mobile-phone

Mobile usage policy for employees necessary

Organisations without clearly defined mobile phone usage policies and monitoring systems leave themselves open to financial, reputation, legal and security risks, a Stratatel leadership paper has found.

According to Corporate Governance: Inappropriate Use of Mobile Devices, most organisations acknowledge that on occasion employees use their phones for non-business purposes, but many are unaware of the extent this actually occurs.

Stratatel also found a significant lack of awareness around whether employee’s mobile phone usage is what the company would deem unacceptable or inappropriate.

CEO Matt Perry said employers should be aware of an example from the Northern Territory, where the state government’s claim against an employee for an excessive phone bill was unsuccessful on the basis that the employer had not made it clear to the employee what degree of personal use was unacceptable.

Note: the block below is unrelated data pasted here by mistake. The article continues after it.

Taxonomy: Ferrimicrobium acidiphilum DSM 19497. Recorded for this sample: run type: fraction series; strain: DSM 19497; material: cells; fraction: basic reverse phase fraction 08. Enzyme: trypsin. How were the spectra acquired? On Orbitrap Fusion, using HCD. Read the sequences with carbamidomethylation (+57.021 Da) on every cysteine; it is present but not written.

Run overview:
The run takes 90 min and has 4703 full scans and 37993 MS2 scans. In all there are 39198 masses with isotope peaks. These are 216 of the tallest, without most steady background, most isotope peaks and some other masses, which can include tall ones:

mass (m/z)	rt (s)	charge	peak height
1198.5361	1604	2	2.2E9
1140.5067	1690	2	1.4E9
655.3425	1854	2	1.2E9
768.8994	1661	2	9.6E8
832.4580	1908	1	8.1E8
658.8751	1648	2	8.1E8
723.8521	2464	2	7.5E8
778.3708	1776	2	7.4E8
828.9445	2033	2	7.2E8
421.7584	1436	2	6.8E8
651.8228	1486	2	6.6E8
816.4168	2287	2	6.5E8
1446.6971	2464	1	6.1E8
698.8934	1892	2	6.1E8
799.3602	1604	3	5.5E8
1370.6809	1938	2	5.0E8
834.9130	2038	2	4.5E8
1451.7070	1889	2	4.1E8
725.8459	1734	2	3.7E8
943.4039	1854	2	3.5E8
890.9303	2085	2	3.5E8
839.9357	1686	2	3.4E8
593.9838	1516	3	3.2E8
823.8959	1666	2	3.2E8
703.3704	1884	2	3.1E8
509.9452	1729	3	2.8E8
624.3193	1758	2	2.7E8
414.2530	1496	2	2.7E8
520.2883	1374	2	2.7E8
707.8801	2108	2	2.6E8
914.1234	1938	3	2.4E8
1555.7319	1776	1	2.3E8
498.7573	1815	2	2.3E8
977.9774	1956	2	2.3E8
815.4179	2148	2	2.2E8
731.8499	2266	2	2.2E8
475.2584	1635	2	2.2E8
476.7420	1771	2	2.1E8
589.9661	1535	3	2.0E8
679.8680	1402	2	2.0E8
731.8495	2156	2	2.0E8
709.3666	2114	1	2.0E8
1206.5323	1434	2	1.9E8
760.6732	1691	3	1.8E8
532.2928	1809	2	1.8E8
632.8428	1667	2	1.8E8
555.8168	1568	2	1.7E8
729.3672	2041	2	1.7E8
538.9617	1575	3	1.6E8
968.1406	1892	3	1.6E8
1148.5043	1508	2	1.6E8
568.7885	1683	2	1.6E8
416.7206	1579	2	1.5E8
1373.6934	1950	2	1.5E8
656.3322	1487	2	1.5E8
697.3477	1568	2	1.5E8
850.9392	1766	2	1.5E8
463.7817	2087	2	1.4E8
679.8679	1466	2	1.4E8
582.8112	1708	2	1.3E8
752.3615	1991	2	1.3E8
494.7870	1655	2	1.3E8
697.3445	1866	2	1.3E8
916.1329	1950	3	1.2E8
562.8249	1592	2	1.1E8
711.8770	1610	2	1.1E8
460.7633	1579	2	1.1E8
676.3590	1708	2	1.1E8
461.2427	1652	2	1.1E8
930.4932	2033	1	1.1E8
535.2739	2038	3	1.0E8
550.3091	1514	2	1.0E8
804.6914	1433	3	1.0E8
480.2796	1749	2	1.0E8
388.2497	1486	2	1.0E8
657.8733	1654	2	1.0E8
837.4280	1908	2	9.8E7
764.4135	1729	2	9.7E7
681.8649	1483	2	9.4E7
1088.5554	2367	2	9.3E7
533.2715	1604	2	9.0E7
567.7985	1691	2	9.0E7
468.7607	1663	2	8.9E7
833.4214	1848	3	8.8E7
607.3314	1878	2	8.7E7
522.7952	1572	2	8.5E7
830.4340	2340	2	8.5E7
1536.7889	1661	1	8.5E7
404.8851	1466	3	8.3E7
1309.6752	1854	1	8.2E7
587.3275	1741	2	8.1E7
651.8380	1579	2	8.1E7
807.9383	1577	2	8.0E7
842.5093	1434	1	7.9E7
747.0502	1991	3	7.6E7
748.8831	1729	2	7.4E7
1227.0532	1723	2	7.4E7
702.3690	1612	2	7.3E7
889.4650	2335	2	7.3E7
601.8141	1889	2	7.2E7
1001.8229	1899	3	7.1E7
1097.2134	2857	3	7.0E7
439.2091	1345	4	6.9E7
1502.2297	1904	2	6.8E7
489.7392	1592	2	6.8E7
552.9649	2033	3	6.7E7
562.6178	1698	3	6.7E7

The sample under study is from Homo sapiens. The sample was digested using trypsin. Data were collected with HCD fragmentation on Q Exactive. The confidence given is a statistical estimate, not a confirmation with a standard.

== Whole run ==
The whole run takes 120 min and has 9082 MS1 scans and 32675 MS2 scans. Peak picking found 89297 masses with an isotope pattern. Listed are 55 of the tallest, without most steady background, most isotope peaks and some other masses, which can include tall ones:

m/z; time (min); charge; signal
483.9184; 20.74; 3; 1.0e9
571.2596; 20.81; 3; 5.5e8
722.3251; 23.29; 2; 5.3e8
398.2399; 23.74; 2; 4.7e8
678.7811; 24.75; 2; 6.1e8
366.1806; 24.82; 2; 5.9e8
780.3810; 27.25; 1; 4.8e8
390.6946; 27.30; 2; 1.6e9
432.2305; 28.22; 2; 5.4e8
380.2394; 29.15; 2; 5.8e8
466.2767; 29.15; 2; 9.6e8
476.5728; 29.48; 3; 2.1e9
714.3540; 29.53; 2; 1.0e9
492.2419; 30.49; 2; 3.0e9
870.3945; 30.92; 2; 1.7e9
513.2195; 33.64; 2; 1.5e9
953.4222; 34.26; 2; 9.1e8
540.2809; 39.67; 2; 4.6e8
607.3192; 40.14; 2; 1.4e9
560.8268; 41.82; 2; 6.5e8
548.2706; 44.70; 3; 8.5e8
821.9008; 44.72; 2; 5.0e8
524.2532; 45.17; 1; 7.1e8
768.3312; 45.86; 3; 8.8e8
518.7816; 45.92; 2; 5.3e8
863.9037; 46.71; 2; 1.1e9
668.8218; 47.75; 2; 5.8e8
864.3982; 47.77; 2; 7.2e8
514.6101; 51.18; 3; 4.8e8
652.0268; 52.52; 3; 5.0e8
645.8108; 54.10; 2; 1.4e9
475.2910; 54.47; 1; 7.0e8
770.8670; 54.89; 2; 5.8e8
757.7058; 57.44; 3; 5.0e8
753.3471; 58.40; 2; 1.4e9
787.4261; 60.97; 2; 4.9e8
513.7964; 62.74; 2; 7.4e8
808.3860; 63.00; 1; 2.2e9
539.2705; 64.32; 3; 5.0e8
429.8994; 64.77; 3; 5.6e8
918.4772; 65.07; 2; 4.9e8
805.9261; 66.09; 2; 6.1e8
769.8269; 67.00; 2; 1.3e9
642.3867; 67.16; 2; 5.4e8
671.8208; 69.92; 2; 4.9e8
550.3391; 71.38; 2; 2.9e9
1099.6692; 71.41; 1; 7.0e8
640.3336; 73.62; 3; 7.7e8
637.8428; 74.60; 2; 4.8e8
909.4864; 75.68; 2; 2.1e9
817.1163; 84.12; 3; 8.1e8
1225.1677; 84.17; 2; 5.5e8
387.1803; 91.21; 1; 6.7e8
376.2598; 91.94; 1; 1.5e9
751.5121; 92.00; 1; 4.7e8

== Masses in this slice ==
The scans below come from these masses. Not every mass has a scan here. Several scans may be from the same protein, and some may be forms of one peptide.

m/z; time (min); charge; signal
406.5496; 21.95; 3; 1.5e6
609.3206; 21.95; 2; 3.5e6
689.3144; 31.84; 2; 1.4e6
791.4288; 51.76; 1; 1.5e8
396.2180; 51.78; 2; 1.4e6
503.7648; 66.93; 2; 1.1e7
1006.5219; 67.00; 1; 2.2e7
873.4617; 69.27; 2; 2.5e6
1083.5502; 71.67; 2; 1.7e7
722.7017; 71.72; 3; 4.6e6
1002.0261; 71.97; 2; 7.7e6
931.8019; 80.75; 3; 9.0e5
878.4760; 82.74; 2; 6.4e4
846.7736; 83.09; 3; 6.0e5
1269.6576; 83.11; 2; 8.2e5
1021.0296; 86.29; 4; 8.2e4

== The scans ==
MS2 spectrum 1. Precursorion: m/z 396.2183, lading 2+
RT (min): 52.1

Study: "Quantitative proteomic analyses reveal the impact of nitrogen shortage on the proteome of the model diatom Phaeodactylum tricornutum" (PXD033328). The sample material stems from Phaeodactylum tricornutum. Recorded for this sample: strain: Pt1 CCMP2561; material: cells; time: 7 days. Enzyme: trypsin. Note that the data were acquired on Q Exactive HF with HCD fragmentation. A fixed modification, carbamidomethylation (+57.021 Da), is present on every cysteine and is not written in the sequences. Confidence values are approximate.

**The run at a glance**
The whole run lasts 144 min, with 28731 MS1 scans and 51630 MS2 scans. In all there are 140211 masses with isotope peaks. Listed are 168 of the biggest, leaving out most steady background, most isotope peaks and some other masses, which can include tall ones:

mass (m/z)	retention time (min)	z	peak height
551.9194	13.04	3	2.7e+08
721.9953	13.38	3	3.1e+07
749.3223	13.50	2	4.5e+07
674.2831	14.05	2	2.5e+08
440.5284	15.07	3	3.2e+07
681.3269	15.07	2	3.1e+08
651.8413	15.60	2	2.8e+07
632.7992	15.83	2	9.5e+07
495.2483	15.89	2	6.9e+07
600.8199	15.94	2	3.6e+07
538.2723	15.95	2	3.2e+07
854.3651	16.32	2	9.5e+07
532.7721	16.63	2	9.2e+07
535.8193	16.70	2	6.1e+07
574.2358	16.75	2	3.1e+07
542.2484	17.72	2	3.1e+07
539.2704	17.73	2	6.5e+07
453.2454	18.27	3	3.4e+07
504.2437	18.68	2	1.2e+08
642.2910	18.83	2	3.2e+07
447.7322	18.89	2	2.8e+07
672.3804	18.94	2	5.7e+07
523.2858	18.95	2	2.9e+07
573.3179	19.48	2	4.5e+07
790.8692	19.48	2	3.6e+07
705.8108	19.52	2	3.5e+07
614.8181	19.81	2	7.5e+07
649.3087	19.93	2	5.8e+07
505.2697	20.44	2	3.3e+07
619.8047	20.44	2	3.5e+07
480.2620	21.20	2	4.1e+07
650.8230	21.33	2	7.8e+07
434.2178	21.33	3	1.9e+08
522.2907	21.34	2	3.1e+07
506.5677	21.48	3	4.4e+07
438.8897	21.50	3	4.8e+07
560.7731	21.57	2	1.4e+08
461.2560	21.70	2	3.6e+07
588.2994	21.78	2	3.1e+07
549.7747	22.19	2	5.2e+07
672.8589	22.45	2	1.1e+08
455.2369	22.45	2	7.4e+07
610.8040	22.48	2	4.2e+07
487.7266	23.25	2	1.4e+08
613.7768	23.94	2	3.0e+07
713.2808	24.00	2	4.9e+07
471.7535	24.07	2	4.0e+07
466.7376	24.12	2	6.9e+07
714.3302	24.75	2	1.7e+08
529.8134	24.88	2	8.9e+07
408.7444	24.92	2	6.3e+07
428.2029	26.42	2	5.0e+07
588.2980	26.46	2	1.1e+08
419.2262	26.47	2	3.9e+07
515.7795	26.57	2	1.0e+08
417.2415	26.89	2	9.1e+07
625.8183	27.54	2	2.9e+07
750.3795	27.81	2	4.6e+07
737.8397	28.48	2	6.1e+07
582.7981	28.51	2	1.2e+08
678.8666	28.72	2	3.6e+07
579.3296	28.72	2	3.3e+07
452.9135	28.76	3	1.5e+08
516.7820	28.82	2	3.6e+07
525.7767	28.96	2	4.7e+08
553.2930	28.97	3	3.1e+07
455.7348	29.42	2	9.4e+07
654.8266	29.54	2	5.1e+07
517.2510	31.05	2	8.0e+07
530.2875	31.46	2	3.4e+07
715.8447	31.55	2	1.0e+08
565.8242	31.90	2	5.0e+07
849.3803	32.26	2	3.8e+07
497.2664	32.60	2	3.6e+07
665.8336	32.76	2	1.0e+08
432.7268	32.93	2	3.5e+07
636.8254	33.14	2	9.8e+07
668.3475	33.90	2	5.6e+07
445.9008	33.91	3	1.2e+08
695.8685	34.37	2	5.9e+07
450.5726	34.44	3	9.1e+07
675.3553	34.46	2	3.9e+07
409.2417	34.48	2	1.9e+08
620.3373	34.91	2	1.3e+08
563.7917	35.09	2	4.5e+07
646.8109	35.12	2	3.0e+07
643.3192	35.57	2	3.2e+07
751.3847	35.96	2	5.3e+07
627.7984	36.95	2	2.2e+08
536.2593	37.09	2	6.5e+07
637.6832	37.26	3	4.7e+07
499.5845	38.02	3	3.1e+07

According to Perry, the financial cost of inappropriate use of a mobile phone is just one risk –  “organisations also need to consider the risk of an unlawful discrimination claim, a sexual harassment claim, and the misuse of commercially sensitive information.”

To minimise risk, it is recommended that organisations have a policy clearly identifying conduct that is unacceptable and inappropriate. It should include examples and definitions of terms and describe what action will be taken if the phone is misused.

For the policy to be genuinely effective the employer also needs to be able to easily monitor employee mobile phone use.

“Without detailed monitoring of mobile phone behaviour, organisations cannot address breaches of policy and prevent repeat offences. It is a vital element in the modern workplace and employers would do well to specifically address this issue in their organisations,” Perry added.

The complete thought leadership paper can be accessed via www.stratatel.com.au/TEM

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